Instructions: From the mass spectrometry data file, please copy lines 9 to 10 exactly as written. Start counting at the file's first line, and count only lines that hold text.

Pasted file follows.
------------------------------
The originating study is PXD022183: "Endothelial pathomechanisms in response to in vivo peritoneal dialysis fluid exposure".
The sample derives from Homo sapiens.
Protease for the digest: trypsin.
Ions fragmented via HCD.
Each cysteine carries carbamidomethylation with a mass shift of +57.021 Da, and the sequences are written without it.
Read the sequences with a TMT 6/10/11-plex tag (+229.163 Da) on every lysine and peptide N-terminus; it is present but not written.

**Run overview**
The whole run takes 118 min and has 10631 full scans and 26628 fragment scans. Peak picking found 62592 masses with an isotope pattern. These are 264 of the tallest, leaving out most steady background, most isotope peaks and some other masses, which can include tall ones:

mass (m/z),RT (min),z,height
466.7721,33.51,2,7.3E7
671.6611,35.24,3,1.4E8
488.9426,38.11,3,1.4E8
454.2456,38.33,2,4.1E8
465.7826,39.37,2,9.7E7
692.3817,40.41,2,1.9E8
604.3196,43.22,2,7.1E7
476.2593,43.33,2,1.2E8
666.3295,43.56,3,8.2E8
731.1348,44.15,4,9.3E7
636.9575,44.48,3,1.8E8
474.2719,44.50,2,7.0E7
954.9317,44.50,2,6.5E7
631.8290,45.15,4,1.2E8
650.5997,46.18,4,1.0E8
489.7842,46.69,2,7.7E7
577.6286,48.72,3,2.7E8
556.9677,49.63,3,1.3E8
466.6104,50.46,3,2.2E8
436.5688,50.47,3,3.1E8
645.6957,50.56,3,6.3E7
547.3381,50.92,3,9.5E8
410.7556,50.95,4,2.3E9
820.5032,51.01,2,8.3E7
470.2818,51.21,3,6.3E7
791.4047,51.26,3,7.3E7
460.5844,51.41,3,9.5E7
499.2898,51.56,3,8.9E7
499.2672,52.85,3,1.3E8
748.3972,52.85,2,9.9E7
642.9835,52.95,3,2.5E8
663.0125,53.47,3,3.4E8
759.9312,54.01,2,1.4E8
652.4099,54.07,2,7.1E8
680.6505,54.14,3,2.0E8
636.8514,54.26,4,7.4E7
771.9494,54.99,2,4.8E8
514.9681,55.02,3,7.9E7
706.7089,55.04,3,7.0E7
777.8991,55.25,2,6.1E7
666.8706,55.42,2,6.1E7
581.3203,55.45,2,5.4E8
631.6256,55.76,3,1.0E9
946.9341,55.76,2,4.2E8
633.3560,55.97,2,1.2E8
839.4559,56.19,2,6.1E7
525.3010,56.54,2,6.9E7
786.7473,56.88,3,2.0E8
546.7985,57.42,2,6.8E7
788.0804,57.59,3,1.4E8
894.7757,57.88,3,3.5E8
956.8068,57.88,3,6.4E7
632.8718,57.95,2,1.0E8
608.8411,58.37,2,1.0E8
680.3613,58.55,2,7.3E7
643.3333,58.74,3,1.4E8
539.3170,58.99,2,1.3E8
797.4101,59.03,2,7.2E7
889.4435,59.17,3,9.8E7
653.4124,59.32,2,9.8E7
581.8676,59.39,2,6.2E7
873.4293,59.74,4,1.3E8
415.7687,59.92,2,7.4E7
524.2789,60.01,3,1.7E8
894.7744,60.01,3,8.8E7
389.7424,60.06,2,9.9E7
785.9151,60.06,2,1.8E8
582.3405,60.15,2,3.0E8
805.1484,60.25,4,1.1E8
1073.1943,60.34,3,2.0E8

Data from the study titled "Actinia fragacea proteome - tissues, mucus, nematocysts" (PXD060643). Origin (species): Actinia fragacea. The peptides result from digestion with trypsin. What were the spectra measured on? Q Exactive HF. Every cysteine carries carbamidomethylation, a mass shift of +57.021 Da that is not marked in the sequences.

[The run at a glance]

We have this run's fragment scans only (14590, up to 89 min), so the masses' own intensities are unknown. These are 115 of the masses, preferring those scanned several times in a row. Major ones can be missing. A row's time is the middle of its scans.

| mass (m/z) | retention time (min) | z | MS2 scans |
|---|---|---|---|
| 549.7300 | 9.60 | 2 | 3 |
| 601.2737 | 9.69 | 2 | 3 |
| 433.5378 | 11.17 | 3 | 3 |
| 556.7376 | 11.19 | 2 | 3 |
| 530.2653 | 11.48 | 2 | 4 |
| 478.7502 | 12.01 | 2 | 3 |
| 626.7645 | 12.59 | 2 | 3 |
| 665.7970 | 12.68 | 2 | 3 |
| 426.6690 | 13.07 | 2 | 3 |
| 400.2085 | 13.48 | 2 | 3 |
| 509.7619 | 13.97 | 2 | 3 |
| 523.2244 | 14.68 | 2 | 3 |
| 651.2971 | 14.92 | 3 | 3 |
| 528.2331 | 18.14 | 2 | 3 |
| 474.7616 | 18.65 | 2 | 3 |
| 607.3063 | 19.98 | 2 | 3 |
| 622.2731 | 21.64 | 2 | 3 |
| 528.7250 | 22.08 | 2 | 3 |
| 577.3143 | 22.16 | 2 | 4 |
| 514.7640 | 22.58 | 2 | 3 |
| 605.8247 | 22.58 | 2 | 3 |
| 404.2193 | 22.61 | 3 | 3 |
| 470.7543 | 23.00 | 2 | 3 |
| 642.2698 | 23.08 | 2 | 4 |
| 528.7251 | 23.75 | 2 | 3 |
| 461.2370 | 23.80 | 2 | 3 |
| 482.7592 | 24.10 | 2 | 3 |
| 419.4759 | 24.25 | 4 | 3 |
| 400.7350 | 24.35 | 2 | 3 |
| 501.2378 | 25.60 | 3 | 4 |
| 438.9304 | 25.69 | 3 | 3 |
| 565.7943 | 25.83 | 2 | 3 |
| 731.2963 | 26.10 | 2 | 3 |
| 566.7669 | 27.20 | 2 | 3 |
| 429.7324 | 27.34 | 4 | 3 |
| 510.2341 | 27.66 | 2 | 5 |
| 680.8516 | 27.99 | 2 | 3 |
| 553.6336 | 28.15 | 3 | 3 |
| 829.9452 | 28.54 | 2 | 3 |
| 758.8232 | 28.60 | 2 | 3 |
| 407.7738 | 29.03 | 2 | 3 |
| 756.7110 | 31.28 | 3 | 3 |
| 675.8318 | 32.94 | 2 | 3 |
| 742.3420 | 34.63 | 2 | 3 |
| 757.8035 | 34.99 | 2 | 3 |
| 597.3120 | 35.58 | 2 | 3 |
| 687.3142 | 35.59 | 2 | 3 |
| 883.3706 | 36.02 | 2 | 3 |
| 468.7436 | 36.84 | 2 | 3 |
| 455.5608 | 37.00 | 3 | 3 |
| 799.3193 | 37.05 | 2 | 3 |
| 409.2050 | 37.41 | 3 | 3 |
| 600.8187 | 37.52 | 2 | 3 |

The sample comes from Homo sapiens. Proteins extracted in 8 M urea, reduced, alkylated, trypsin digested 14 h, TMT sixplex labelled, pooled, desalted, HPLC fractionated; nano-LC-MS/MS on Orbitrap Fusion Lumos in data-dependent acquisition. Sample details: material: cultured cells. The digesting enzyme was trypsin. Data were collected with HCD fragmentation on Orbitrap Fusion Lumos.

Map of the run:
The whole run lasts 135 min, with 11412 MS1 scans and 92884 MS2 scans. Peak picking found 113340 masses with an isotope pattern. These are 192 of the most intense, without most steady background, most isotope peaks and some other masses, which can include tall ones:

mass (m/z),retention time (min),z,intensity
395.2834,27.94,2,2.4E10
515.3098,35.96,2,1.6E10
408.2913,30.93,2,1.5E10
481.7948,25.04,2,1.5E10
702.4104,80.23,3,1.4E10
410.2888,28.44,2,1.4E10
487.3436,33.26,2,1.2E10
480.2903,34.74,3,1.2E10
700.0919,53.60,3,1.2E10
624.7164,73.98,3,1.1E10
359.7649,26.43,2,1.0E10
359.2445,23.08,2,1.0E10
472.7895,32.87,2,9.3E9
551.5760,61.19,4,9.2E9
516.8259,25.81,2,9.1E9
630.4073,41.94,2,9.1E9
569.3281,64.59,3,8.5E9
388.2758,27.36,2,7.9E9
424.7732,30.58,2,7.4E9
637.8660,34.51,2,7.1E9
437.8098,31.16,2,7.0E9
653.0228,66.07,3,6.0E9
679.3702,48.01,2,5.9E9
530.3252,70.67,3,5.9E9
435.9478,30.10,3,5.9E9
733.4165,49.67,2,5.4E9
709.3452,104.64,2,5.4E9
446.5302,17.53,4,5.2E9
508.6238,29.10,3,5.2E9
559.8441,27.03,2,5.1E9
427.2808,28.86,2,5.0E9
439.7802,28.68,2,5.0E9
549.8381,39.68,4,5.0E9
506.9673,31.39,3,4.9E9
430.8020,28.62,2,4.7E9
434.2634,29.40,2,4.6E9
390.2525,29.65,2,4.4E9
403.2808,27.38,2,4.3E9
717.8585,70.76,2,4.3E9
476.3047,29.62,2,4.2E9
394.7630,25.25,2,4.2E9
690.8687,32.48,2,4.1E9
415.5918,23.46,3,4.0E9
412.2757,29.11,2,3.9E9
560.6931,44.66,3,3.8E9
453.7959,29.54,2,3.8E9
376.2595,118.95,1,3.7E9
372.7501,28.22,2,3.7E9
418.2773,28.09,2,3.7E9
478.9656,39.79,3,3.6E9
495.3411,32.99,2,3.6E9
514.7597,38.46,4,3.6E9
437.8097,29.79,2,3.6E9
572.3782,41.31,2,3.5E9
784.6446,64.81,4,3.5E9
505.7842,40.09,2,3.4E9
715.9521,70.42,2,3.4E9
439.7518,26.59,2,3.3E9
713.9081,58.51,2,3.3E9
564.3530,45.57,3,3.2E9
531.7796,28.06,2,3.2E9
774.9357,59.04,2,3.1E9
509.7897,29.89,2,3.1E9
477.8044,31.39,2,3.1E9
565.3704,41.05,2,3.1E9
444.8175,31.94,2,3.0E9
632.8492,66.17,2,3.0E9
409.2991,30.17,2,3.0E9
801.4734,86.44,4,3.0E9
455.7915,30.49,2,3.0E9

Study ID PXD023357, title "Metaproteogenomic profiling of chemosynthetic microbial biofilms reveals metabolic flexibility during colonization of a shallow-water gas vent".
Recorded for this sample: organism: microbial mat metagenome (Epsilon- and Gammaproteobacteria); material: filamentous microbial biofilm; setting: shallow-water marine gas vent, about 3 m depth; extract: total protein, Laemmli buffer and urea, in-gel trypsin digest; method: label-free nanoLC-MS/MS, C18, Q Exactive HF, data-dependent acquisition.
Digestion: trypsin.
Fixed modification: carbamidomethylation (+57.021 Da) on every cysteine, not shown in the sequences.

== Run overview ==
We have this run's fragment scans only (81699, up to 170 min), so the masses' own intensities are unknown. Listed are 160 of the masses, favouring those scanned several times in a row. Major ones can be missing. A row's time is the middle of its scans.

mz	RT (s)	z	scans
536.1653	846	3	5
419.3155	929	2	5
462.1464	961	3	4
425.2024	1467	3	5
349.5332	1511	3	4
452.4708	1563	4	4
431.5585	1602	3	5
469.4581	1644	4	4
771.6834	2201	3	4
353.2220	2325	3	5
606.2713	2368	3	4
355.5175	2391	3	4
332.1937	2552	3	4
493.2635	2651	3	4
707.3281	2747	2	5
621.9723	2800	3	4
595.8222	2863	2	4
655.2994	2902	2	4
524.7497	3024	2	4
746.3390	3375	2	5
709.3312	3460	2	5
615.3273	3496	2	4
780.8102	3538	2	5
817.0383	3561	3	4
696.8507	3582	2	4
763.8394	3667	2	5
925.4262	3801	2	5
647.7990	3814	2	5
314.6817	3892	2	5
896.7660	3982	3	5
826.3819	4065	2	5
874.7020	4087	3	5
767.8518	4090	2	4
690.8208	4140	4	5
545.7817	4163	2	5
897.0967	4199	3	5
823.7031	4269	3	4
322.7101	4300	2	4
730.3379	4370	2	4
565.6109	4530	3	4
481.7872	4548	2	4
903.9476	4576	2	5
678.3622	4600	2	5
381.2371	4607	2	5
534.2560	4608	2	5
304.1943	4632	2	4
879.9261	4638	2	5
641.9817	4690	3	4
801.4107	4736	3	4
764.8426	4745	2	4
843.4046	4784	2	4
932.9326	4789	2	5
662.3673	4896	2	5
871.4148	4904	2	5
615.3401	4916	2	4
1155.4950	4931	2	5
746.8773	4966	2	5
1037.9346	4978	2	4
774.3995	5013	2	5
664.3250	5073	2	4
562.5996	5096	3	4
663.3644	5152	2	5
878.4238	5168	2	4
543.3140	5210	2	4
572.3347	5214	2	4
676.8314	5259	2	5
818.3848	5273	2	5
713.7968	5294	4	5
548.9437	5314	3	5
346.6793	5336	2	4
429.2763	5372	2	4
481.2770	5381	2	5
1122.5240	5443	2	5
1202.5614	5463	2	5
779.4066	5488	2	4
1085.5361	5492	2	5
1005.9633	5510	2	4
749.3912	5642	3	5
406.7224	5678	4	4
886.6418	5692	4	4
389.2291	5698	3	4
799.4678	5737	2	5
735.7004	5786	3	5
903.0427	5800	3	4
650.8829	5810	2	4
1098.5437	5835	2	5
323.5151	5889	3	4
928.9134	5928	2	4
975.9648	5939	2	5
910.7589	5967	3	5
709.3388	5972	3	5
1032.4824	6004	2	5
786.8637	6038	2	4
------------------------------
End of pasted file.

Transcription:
mass (m/z),RT (min),z,height
466.7721,33.51,2,7.3E7